Posted by: Craig Mathias
cellular, cellular coverage, cellular repeaters, repeater
I think I mentioned this before, but I’ve got fairly poor cellular coverage where I live. This is frustrating for obvious reasons, but also because it’s not like I’m off in the wilderness – rather, I’m in the suburbs of Boston and only about a half-mile from the Mass Pike. Things should be better. I’ve got acceptable coverage from Verizon, assuming I’m outdoors or on the second floor of my house, but AT&T and thus iPhone service – nada. But there is a solution here that’s pretty easy, although not a slam dunk – it’s called a cellular repeater.
A repeater is a device about the size of a Wi-Fi access point that has a small antenna on the case, and then a connection for a larger antenna that is installed via a length of coax cable. Basically, it’s an intelligent booster amplifier, and some of these are actually (mostly, anyway) carrier-independent. In other words, they work with essentially any handset, voice and data, and transparently. Install the repeater, power it up, and you’re done. Coverage problem solved.
That installation part, though, might take some doing. You know that antenna at the end of the length of coax? You really need to separate it from the base station by a good distance, and you might want to hide that cable and antenna if aesthetics are a concern. This might require professional help. But it shouldn’t be too much of a job, and the repeater itself sells for a very reasonable $200-300, depending upon model and where it’s purchased, of course. I’m at present using the zBoost YX-510, and, yes, testing shows that I could indeed now get an iPhone if so inclined. I think I’ll wait for a Verizon iPhone anyway, since I’m already a Verizon customer, or perhaps the Nexus One, again from Verizon, when it’s available. More on handsets later.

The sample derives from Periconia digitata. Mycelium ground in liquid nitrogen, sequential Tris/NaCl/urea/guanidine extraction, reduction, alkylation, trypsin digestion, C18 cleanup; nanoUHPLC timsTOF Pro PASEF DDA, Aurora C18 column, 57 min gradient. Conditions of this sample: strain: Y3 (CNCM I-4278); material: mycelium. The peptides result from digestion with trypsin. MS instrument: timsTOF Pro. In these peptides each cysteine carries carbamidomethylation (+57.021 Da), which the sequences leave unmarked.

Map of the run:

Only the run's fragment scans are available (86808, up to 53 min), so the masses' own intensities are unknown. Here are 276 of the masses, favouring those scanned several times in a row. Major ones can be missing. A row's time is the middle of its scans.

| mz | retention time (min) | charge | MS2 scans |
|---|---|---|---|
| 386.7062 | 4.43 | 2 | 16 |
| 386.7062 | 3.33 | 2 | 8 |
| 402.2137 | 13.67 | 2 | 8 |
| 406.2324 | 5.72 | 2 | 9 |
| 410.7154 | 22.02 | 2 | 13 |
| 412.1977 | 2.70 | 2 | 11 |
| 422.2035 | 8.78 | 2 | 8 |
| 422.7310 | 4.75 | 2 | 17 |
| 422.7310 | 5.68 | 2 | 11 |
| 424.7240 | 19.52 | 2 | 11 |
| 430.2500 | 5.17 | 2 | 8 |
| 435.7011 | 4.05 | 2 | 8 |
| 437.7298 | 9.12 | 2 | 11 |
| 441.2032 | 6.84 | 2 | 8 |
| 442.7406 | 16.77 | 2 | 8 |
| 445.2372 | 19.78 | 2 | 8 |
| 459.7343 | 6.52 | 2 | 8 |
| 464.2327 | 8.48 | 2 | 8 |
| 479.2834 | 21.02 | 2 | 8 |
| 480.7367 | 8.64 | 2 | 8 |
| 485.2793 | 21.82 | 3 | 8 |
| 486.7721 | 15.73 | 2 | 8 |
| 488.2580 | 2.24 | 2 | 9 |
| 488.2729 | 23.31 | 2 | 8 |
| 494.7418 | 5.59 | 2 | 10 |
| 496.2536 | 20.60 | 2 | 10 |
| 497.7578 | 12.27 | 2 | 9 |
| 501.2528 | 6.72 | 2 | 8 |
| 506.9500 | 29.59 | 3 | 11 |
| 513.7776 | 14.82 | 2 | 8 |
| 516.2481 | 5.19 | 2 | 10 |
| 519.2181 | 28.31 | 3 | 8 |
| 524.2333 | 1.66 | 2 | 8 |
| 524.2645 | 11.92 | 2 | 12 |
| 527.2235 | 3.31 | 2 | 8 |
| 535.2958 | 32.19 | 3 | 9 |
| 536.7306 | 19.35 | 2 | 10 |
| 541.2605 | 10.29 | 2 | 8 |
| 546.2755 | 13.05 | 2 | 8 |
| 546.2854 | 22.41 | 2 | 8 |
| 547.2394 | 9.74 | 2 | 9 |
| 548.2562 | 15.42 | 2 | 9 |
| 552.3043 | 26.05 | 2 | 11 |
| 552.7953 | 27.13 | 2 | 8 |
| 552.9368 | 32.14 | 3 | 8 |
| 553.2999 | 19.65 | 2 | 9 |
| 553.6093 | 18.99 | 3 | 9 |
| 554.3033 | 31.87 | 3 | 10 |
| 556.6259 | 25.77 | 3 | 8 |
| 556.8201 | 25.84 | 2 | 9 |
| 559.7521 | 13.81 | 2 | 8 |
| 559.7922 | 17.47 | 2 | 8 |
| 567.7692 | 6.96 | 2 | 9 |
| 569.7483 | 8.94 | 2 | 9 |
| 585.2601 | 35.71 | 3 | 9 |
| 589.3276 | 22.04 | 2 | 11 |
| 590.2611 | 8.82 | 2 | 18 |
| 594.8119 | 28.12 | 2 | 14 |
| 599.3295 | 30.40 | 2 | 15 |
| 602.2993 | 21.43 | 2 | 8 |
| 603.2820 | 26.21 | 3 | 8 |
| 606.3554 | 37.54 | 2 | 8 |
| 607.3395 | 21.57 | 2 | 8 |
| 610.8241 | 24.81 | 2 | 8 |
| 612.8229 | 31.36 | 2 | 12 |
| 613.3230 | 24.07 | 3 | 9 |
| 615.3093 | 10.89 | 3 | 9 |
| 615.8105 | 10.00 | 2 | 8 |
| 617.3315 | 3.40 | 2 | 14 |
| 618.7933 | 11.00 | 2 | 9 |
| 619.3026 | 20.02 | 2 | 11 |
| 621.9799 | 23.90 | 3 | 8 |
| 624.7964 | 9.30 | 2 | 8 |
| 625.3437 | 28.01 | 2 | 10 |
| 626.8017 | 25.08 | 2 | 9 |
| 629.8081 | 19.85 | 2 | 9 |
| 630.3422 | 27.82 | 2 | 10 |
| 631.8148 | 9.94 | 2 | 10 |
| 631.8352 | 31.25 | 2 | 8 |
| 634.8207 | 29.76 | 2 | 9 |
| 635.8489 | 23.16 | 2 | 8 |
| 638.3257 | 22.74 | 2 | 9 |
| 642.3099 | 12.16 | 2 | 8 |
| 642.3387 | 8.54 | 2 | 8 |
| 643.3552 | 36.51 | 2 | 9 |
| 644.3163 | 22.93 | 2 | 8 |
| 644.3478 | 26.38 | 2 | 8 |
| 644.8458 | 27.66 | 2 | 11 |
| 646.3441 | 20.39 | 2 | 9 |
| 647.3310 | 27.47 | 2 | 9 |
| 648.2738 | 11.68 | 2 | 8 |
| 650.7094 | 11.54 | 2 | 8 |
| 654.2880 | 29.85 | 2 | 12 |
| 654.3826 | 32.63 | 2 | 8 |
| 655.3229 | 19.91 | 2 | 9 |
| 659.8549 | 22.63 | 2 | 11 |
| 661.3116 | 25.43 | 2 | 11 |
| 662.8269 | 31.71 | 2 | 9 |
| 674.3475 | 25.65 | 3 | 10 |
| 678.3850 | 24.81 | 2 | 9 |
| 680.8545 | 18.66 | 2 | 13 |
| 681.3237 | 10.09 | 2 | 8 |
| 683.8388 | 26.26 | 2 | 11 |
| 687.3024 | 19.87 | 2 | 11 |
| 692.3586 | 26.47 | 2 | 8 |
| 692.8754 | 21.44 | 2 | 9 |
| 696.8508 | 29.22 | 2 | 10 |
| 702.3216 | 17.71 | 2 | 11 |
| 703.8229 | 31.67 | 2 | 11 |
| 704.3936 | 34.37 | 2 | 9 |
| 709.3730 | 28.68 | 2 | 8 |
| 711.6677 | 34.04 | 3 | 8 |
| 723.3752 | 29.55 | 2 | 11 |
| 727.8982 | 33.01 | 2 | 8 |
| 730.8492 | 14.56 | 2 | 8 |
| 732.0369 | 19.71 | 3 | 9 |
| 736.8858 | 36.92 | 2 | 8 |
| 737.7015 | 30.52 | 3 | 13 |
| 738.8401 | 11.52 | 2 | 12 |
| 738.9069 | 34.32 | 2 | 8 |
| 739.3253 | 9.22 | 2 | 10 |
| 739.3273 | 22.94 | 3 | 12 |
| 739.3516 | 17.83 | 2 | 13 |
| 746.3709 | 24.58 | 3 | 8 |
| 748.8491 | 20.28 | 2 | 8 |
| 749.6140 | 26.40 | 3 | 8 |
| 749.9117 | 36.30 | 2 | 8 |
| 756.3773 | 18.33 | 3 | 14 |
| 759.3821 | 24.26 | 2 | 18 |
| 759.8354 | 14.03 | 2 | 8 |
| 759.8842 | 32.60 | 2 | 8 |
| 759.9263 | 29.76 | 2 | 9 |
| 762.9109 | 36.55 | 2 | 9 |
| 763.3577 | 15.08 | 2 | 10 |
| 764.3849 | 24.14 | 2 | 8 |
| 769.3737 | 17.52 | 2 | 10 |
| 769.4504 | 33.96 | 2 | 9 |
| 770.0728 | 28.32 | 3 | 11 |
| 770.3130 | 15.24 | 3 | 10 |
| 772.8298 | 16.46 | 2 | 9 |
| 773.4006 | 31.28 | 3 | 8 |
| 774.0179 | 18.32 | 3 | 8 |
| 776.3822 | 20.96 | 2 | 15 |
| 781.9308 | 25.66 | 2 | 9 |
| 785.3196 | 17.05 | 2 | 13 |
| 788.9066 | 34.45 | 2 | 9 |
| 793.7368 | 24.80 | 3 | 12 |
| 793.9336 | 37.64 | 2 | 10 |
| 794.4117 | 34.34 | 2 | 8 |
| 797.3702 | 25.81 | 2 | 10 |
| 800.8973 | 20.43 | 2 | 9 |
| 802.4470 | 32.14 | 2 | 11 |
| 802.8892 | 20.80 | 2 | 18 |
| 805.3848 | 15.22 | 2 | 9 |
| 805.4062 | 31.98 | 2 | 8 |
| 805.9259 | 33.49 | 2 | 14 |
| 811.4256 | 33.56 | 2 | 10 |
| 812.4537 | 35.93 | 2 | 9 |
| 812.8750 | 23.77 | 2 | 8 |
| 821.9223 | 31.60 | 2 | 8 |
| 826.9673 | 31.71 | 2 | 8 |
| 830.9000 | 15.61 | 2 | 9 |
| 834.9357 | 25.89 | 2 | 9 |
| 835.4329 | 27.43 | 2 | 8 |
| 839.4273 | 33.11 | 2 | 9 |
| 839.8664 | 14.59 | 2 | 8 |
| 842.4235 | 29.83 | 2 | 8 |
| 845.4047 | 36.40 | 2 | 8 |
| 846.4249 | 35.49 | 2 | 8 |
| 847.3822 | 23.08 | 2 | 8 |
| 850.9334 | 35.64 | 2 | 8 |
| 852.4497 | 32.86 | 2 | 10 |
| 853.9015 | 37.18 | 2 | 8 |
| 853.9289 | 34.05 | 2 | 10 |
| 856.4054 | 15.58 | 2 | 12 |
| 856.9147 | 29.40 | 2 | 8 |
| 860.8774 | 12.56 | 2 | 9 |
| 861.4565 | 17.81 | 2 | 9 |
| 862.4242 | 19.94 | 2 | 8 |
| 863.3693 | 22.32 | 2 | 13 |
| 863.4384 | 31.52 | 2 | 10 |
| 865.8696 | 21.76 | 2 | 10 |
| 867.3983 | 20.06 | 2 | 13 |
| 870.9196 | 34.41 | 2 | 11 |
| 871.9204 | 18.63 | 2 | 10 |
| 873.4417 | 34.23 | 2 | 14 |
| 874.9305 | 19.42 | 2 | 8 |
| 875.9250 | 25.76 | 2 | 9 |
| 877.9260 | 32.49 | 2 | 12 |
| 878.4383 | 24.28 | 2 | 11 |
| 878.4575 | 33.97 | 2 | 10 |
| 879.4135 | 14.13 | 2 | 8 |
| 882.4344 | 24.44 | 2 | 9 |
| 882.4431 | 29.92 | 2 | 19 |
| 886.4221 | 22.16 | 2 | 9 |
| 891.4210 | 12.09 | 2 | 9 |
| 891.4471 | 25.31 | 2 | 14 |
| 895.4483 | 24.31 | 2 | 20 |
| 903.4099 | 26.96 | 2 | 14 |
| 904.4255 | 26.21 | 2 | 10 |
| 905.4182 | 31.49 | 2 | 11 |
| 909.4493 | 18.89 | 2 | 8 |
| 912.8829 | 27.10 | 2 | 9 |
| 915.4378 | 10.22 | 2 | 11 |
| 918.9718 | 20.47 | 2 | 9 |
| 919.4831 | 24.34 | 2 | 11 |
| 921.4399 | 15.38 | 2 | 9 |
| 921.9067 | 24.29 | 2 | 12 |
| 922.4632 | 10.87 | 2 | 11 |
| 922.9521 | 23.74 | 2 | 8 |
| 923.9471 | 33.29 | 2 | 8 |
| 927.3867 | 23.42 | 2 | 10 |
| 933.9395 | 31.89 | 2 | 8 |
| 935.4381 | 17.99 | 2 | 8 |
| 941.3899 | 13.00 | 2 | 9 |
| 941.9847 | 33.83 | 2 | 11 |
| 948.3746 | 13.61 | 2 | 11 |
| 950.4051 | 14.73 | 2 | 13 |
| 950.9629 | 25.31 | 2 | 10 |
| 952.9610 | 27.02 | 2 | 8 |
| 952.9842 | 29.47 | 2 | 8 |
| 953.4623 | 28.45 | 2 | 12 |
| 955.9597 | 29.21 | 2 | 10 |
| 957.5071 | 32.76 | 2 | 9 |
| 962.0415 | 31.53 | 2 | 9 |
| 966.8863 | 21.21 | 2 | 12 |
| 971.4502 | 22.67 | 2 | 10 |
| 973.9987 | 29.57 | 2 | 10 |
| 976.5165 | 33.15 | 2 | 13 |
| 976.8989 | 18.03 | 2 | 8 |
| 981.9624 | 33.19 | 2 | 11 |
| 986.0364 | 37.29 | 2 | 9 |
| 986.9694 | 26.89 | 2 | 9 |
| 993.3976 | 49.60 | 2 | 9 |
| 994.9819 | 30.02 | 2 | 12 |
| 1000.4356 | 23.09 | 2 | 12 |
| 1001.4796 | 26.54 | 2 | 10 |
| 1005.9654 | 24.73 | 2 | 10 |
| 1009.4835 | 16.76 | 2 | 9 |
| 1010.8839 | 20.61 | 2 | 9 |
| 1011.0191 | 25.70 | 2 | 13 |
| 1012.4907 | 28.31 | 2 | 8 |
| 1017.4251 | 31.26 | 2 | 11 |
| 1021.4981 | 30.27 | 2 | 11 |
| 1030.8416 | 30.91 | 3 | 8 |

You do not, by the way, require the approval of your carrier to install a repeater. Their use is governed by FCC regulations, so you’re in the clear here. There are also no recurring fees.
Many have noted that another reasonable approach to solving the coverage problem is the use of femtocells. I disagree, and I’ll cover these next time.